Wednesday, 30 November 2016

Itching to Tell A Story

I had a wee brainwave over the weekend in the place I get most of my brainwaves - the shower!  Let's actually take this itch we have begun to create with Scratch as our tool and demonstrate how well they can use technology to demonstrate their learning in literacy.  Let's retell a story - any story that is not an original.

Some students have chosen nursery rhymes, others Māori legends and still others fairy tales.  Their parameters also include the use of original sprites, backgrounds and, if required, voice overs.

The original sprites have prompted students into using Google Drawings with some students using this tool for the first time.  We have also begun to explore an online drawing tool called DrawIsland which works with greater functionality on the laptops than the iPads. I have yet to have a whirl at it on the Chromebooks.

Students are experimenting with the ability in Scratch Jr to create your own sprites with some very unique results.  Most are complaining loudly about their lack of skill with tablet art - another area for further exploration, along with music creation, in the future.

A question I was asked by some students as they selected stories has raised another possibility for a passion-based project - using Scratch to create an autobiography.  Yes, they wanted to tell their life story.

There are still questions flying around the room and answers coming from all quarters as varying students acquire, use and dispense knowledge.  I am now looking forward to seeing the final products of their endeavours.  Pictures to come....

Friday, 18 November 2016

Scratch That Itch

The Hour of Code has led us into exploring Scratch as a programming tool similar to the blocks of code used last week.

Today was simply about exploring Scratch.  Students who generally work on either Chromebooks or the class Mac laptops set up accounts using the website with me acting as their parent or guardian to approve and keep track of passwords.  The iPad users are experimenting on the free version - Scratch Jr.  We will look at budgeting the full version of Scratch into the 2017 app purchasing plan.

True to form, the students proved quick learners, collaborating to advance their knowledge of both the use of the programming blocks and adapting the avatars.  Questions rang out around the class with answers coming from all directions - except me.  It was a powerful example of tuakana-teina at work.  Not all of the newly created 'experts' in one area were able to be 'experts' in another, seeking help from those who were.

While at this stage the initial introduction to new ways ad tools of learning are being teacher directed, once the students get their teeth past the initial stages they are taking agency over what and how they learn it.  It is great to stand back a little and become one of the learners in this part of the journey we are taking together.  It is fast getting to the point where the students will outdo the teacher.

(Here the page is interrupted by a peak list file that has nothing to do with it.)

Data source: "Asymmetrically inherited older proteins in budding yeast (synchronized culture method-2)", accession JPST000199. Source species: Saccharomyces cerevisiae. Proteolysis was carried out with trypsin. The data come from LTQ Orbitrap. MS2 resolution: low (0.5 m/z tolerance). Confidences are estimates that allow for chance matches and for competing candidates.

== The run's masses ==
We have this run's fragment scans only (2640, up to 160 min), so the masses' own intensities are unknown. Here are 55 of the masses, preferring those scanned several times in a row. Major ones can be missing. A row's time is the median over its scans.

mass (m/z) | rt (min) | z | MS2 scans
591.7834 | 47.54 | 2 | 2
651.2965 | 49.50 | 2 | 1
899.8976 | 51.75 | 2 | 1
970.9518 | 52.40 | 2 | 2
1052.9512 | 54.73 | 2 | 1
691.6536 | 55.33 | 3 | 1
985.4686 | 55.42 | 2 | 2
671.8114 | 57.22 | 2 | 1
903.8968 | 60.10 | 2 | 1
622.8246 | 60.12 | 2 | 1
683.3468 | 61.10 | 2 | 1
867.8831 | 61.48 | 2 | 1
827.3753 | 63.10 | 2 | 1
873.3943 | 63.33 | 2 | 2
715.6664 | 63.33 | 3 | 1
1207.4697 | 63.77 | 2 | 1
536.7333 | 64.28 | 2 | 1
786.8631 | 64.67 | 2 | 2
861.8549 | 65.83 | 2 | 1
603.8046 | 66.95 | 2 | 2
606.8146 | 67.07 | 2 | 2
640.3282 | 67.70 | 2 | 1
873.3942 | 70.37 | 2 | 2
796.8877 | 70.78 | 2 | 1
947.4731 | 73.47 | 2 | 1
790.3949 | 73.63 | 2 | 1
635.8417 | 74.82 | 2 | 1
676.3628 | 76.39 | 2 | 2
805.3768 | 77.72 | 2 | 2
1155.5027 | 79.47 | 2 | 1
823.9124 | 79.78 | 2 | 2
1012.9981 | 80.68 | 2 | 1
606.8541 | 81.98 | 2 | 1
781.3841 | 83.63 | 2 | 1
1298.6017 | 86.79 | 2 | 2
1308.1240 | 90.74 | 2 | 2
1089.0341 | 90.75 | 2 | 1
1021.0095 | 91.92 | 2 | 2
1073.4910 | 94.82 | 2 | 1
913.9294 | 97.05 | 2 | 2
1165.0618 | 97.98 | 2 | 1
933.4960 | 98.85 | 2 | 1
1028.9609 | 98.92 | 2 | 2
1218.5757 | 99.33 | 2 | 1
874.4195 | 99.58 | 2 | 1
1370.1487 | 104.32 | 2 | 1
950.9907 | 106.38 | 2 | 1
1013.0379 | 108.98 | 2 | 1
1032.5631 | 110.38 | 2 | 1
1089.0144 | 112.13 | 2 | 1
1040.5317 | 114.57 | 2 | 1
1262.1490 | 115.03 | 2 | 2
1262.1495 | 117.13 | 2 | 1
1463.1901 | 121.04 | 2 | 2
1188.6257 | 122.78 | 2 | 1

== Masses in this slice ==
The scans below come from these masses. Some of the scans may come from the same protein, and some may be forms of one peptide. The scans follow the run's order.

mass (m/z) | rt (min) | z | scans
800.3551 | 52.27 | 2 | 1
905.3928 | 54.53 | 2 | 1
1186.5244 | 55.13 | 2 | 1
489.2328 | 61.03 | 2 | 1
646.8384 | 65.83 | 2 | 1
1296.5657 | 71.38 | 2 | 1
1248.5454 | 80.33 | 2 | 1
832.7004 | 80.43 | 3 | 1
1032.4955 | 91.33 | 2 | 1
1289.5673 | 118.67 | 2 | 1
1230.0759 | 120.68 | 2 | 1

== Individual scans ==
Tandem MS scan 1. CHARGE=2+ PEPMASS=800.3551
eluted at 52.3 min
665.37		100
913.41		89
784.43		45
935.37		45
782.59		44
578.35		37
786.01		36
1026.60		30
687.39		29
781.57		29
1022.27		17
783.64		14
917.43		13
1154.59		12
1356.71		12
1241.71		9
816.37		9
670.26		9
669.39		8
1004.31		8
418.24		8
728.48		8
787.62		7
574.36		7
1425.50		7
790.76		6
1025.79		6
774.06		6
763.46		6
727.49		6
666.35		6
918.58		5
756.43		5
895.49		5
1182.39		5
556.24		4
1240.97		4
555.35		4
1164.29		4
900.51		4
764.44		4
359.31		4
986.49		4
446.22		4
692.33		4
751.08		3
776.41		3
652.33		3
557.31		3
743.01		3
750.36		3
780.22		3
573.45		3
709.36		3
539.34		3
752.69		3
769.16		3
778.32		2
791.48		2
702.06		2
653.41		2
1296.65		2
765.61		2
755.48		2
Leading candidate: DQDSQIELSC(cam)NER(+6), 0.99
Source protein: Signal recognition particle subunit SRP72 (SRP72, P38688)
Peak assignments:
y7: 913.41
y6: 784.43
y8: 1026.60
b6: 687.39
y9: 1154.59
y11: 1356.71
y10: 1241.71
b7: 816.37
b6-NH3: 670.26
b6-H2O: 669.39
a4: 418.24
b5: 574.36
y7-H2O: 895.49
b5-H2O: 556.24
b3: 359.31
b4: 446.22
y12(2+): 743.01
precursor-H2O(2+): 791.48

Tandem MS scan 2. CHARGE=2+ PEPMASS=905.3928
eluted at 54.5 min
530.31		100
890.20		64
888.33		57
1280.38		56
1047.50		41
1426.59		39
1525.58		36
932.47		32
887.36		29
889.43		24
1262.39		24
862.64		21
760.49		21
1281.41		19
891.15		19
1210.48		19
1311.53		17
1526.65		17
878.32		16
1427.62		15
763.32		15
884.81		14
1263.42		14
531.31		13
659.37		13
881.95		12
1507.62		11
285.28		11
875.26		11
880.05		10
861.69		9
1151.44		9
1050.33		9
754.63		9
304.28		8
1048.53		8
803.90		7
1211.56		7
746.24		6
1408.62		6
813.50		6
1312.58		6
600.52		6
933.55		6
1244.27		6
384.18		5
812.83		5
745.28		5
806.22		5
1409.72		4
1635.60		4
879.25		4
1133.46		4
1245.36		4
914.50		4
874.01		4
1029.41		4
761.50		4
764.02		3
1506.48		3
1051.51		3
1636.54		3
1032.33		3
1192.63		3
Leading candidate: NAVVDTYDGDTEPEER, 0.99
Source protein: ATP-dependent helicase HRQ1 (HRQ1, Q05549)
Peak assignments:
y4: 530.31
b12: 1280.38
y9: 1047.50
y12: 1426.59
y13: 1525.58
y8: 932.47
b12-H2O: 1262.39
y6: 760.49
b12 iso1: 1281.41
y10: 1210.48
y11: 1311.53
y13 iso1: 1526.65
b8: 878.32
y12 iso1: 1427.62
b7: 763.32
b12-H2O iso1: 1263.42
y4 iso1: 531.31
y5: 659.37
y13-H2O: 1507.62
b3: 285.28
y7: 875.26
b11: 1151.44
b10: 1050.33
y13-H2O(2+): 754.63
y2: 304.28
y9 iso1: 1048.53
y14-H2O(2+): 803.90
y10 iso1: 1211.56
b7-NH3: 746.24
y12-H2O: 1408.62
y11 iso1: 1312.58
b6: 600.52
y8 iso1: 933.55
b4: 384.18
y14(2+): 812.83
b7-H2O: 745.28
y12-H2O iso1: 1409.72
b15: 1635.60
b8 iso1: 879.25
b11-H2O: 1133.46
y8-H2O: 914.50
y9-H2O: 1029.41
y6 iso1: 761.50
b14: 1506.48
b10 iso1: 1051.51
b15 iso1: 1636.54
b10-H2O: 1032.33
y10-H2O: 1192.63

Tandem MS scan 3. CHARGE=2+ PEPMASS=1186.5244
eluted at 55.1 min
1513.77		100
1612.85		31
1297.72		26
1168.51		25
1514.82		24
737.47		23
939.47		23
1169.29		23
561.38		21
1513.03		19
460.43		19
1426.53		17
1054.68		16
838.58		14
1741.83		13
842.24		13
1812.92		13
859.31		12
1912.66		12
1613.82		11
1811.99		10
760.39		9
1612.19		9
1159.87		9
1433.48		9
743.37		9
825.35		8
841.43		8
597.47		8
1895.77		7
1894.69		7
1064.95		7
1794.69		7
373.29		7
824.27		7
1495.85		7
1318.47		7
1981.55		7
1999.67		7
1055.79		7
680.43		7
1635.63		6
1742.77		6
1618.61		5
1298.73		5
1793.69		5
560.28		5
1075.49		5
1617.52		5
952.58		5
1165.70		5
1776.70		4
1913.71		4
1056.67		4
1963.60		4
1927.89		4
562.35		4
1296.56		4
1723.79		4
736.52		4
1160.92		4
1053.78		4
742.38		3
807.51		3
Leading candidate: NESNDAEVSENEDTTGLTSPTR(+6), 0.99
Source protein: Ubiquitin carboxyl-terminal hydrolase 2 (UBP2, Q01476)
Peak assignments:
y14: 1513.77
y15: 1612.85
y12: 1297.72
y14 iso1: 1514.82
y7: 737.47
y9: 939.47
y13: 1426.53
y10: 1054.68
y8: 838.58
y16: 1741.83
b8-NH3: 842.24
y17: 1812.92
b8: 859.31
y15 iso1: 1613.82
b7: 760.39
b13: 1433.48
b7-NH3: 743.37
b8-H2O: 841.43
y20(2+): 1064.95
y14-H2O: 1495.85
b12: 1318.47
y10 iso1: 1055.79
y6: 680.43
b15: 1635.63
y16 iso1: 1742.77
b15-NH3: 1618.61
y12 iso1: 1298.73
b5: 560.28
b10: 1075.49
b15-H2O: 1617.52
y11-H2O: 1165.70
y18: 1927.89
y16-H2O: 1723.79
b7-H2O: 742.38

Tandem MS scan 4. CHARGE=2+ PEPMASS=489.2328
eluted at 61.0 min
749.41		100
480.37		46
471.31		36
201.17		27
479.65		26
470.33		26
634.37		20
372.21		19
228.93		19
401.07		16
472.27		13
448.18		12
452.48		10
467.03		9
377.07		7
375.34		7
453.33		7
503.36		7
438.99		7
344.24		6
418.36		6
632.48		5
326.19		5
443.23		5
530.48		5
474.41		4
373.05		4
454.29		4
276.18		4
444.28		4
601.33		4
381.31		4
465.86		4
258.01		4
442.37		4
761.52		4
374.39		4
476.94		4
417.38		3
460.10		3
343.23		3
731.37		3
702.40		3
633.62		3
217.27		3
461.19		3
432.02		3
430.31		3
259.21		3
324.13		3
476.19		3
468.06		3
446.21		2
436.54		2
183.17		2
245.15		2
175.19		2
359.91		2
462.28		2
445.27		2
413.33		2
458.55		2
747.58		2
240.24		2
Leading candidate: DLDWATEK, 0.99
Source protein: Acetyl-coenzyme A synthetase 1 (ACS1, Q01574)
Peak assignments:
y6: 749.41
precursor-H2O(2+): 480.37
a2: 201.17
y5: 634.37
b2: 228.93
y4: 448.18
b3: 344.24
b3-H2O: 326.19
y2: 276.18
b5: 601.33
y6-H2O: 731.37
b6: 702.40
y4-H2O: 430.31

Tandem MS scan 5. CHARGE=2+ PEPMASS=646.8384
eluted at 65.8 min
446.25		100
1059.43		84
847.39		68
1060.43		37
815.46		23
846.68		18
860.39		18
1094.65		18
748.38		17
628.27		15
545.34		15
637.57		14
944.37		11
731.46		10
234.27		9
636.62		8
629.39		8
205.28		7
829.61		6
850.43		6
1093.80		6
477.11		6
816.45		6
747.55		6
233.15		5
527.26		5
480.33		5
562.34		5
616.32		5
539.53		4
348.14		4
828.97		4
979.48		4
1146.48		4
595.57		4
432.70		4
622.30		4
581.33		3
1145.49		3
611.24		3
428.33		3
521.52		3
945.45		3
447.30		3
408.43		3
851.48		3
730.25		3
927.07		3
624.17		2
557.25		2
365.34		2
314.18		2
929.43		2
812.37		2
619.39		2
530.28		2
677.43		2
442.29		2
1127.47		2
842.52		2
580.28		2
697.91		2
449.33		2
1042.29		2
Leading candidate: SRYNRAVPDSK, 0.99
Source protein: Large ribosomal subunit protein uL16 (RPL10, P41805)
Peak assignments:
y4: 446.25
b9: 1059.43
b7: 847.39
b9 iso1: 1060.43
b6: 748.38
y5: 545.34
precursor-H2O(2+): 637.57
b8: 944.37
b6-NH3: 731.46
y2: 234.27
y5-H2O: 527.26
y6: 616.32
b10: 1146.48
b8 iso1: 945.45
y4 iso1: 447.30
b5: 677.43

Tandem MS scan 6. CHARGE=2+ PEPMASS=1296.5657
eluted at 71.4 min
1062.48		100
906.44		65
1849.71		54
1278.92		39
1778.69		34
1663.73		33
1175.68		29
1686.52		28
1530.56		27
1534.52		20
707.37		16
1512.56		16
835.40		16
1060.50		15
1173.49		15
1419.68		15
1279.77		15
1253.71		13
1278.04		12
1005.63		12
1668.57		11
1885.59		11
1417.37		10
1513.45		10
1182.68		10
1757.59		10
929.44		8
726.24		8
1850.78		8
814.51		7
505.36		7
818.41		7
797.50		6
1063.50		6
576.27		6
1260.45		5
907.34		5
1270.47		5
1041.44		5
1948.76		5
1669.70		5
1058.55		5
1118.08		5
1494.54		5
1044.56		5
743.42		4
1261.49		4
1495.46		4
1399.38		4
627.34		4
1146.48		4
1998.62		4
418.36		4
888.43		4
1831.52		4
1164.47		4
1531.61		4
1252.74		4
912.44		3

There has been discussion amongst the students already about how they could use this - aiming to direct these ideas to help them demonstrate learning will become my challenge.

Now that they have 'dipped their toes' into Scratch it is time to let the itch spread - learn more about the way this coding tool can be used for creation and share their creations with each other.

Saturday, 5 November 2016

Hour of Code

Following our cool wee task in problem solving the students were introduced to the Hour Of Code website.  As a school, Waiouru has a bit of a passion for Star Wars so the students chose to work through the 'Build A Galaxy with Code' activities.

It was great to see all students have such a huge sense of success as they worked their way through the levels, working out where the programming blocks used last week looked similar to those being coded with this week.  They quickly deduced that different blocks had different purposes, how they needed to change numbers on movement blocks, begin with a start command and build their ability to code ever increasing requests of their characters.

The students who initially struggled were placed in a support-buddy combination to get their feet off the ground with the block coding format and, as the coding became more challenging, to assist with the knowledge of angles and repeated coding sequences to be successful.  Problem solving their way through these challenges resulted in a sense of achievement some were not accustomed to in such a short space of time.

So what does this mean as far as my inquiry goes?  The introduction to coding has been received with greater enthusiasm than I have seen in past classes, albeit they had slower internet, less flipped learning and not as many devices.  Another difference I found was the girls being equally as engaged as the boys, with some being quicker to solve problems than the boys.  There was great excitement as the students problem solved their way through the levels, with a slight air of competition developing among some students also.

Discussions after working with the activities revealed the students had enjoyed the challenges presented and found the videos that assist at various stages a big help.  They liked the block coding and the opportunity to fail before succeeding as tasks got harder.  They had a greater understanding of the concept of FAIL - First Attempt In Learning, and took the perseverance from their gaming world into coding.  The students who initially struggled were surprised at how quickly they were able to learn the basics of coding, enjoying the power found in collaboration.

I am looking forward to extending these findings further as we transfer their learning into Scratch and other programming formats to create games and control our newly acquired robots.  The 'don't know' from 'They don't know what they don't know' is shrinking as the term progresses.  Bring on the next level of challenges.